—Matteo Tiratelli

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  1. […] But that’s always been the joy of Prince. The sheer quantity of music he produced is overwhelming, even for the most dedicated fan. He founded scores of spin-off groups and fronts to get around Warner Bros’s production cycle, which forced him to do one album and a tour every three years. He released five albums between 1994 and 1996 and fifteen from 2000 to 2015 (most of them double or triple albums). Rumour has it that he has written a song every day since the early 1970s. There are entire albums that only a select few have ever heard and which some swear are the best he ever recorded. If you thought that the Dilla or Tupac vaults made for an impressive posthumous release schedule, be prepared for a Panama Papers-sized musical dump from the Purple Vaults in Paisley Park. Or maybe not. There’s a chance the vaults will never be opened, or their contents are being doused in gasoline as you read this. Having once appeared in chains and a gag in protest at Warner Bros’s treatment of his work, it might be safe to assume Prince made provisions to have his secret recordings destroyed. But dead artists have a tendency to see their wishes overruled. […]

  2. […] But that’s always been the joy of Prince. The sheer quantity of music he produced is overwhelming, even for the most dedicated fan. He founded scores of spin-off groups and fronts to get around Warner Bros’s production cycle, which forced him to do one album and a tour every three years. He released five albums between 1994 and 1996 and fifteen from 2000 to 2015 (most of them double or triple albums). Rumour has it that he has written a song every day since the early 1970s. There are entire albums that only a select few have ever heard and which some swear are the best he ever recorded. If you thought that the Dilla or Tupac vaults made for an impressive posthumous release schedule, be prepared for a Panama Papers-sized musical dump from the Purple Vaults in Paisley Park. Or maybe not. There’s a chance the vaults will never be opened, or their contents are being doused in gasoline as you read this. Having once appeared in chains and a gag in protest at Warner Bros’s treatment of his work, it might be safe to assume Prince made provisions to have his secret recordings destroyed. But dead artists have a tendency to see their wishes overruled. […]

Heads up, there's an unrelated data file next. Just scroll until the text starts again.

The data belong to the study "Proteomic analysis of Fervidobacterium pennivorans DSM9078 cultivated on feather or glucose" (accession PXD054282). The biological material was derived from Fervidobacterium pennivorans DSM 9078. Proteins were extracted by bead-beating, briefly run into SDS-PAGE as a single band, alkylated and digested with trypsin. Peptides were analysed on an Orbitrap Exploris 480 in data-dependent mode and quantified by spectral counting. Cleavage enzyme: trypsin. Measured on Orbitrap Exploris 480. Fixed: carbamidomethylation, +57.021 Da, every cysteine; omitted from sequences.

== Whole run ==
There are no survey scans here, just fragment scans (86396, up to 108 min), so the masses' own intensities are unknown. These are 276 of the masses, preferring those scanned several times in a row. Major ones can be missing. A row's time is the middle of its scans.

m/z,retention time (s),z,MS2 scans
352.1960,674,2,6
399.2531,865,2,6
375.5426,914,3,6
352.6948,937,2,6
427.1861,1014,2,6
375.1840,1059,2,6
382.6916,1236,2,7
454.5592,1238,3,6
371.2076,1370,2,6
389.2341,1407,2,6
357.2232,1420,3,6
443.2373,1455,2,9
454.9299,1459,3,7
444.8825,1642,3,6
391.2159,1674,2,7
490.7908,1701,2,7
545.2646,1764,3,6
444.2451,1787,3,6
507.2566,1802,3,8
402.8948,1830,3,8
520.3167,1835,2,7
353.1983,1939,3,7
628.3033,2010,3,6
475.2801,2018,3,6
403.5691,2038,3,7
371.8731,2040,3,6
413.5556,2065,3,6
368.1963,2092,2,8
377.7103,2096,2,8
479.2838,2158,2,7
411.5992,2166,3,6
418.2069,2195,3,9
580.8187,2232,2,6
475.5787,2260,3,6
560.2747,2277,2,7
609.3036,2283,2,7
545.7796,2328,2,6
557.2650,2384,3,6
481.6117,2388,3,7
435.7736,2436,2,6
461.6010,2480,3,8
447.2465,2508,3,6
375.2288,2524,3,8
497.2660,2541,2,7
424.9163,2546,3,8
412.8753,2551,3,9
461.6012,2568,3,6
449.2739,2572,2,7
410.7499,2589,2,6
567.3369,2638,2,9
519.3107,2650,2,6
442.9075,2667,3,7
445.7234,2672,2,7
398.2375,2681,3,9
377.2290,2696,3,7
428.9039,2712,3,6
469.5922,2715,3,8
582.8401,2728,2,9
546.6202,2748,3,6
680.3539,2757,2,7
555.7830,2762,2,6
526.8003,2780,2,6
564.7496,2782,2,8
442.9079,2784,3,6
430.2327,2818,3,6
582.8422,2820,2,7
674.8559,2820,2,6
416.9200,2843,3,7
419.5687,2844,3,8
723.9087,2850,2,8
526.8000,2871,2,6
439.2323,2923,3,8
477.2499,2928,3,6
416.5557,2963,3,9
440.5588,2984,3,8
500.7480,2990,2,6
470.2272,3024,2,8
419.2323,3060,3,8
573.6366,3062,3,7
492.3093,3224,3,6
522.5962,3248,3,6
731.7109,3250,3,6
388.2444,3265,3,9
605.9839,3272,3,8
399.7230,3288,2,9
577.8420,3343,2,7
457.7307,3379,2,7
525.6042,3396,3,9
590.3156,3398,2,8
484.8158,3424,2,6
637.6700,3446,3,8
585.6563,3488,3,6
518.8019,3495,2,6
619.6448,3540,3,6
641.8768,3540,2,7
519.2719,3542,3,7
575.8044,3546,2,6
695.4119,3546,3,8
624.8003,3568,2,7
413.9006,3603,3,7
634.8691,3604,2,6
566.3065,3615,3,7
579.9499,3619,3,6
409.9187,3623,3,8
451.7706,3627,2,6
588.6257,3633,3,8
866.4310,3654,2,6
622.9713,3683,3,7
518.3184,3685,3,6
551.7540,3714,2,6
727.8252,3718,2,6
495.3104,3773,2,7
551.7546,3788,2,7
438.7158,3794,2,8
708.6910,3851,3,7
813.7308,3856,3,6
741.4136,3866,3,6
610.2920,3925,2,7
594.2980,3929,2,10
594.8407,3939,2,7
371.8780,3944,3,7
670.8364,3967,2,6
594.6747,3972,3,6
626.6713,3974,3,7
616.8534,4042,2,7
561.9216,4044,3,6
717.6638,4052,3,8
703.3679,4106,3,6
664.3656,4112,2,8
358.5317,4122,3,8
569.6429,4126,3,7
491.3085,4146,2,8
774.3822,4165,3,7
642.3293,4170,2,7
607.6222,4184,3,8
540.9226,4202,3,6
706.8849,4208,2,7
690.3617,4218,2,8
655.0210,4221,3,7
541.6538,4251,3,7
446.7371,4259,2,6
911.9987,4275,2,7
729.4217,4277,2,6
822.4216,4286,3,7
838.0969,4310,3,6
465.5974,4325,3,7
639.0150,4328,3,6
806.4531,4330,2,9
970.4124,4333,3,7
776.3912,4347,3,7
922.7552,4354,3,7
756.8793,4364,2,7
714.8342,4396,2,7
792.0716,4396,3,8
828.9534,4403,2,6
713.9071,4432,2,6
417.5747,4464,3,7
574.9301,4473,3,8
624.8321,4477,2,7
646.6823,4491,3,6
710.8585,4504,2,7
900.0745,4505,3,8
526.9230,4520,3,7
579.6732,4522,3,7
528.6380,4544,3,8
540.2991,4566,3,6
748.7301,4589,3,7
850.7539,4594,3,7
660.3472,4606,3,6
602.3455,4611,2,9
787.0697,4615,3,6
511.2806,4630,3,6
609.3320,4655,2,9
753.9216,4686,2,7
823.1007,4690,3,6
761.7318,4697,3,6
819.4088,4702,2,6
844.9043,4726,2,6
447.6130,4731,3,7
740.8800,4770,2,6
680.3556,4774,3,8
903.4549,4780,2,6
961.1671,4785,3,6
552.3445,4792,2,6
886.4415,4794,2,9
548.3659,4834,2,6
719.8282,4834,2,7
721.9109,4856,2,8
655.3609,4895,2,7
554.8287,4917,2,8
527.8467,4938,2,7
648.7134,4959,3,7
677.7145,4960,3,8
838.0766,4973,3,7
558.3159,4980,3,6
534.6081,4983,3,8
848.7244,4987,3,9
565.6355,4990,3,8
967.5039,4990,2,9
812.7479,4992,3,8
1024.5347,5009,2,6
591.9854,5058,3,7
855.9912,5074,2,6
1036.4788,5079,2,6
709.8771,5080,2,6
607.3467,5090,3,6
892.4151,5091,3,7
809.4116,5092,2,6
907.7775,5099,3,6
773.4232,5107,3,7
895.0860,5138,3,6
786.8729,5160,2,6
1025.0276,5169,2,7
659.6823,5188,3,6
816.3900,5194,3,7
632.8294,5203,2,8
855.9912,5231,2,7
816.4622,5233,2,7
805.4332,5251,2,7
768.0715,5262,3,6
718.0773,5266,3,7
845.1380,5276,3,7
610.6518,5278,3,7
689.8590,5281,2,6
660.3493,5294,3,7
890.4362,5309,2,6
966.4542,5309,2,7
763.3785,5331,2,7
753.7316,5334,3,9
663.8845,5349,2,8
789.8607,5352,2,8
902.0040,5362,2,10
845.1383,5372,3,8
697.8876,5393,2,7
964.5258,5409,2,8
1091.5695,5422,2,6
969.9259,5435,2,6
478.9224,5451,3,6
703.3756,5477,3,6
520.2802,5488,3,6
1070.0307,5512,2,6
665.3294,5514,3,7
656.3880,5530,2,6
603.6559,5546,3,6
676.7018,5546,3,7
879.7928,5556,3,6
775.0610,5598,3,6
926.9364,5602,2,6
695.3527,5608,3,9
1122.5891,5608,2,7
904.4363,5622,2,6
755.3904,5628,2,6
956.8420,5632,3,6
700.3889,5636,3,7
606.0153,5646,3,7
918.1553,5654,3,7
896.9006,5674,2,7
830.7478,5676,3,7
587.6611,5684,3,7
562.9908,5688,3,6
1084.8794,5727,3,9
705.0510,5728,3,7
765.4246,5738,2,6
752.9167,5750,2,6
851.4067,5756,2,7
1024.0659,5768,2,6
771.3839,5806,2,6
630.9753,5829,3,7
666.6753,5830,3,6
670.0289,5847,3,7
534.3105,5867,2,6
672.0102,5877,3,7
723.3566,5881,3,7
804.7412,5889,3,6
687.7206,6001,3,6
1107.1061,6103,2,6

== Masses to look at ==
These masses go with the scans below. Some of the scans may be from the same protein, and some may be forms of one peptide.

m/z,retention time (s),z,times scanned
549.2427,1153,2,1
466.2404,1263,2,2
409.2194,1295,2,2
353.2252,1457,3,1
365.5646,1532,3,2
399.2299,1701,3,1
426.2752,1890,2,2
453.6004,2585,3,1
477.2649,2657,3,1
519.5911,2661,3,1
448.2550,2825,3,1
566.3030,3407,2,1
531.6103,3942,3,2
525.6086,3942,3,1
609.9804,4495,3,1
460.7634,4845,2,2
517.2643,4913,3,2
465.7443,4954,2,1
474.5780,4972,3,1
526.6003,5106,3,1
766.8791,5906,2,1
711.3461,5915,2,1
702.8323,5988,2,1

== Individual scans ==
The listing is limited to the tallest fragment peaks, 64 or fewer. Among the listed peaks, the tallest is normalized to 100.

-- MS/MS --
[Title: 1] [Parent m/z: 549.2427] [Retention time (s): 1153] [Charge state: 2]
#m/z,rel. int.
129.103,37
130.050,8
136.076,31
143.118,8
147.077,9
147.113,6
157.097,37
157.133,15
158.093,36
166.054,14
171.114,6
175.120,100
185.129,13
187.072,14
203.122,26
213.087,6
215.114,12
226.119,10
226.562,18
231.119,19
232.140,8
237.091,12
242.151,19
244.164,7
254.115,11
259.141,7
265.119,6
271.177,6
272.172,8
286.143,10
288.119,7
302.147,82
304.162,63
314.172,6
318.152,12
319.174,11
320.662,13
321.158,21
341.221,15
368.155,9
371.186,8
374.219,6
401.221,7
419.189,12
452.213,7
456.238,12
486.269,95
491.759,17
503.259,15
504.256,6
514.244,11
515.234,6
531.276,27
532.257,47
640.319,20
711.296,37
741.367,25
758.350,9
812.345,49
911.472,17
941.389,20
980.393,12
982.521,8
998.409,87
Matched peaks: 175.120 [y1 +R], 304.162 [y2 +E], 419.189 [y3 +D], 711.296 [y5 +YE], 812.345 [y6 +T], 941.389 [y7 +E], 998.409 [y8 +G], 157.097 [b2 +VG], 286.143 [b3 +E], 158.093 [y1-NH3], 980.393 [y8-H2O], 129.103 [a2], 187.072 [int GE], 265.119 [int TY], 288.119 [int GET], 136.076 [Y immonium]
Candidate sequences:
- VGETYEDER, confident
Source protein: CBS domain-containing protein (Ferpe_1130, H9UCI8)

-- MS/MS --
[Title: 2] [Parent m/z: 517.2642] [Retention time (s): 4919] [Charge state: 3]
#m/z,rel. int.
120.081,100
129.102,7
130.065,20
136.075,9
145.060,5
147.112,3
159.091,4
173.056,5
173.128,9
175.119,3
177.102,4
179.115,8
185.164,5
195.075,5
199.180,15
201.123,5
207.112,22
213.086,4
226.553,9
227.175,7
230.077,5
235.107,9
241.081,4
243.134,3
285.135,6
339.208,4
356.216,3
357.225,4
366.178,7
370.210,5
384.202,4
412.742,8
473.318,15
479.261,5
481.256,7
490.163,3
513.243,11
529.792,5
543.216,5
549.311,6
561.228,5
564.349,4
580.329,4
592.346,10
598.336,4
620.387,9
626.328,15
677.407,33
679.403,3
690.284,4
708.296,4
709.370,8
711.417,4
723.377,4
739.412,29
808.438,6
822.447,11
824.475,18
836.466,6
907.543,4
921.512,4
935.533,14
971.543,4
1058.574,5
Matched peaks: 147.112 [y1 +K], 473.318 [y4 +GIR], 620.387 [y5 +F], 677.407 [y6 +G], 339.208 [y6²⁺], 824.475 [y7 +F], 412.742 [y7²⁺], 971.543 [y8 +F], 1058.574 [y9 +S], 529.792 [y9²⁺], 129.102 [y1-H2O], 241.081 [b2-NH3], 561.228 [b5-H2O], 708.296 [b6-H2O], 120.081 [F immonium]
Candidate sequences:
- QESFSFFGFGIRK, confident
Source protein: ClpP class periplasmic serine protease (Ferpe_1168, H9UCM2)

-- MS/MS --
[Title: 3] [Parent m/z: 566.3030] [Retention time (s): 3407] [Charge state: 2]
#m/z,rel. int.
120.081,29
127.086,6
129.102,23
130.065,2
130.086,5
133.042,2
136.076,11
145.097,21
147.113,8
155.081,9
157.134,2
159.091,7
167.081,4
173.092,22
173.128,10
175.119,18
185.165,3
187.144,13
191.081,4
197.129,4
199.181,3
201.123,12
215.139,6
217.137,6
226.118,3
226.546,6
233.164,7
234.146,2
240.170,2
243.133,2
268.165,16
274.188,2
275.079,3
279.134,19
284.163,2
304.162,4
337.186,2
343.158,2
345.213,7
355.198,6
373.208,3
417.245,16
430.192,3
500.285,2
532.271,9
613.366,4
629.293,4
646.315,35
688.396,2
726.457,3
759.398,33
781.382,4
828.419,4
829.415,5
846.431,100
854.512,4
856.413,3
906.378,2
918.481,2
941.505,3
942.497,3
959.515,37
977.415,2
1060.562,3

3. […] But that’s always been the joy of Prince. The sheer quantity of music he produced is overwhelming, even for the most dedicated fan. He founded scores of spin-off groups and fronts to get around Warner Bros’s production cycle, which forced him to do one album and a tour every three years. He released five albums between 1994 and 1996 and fifteen from 2000 to 2015 (most of them double or triple albums). Rumour has it that he has written a song every day since the early 1970s. There are entire albums that only a select few have ever heard and which some swear are the best he ever recorded. If you thought that the Dilla or Tupac vaults made for an impressive posthumous release schedule, be prepared for a Panama Papers-sized musical dump from the Purple Vaults in Paisley Park. Or maybe not. There’s a chance the vaults will never be opened, or their contents are being doused in gasoline as you read this. Having once appeared in chains and a gag in protest at Warner Bros’s treatment of his work, it might be safe to assume Prince made provisions to have his secret recordings destroyed. But dead artists have a tendency to see their wishes overruled. […]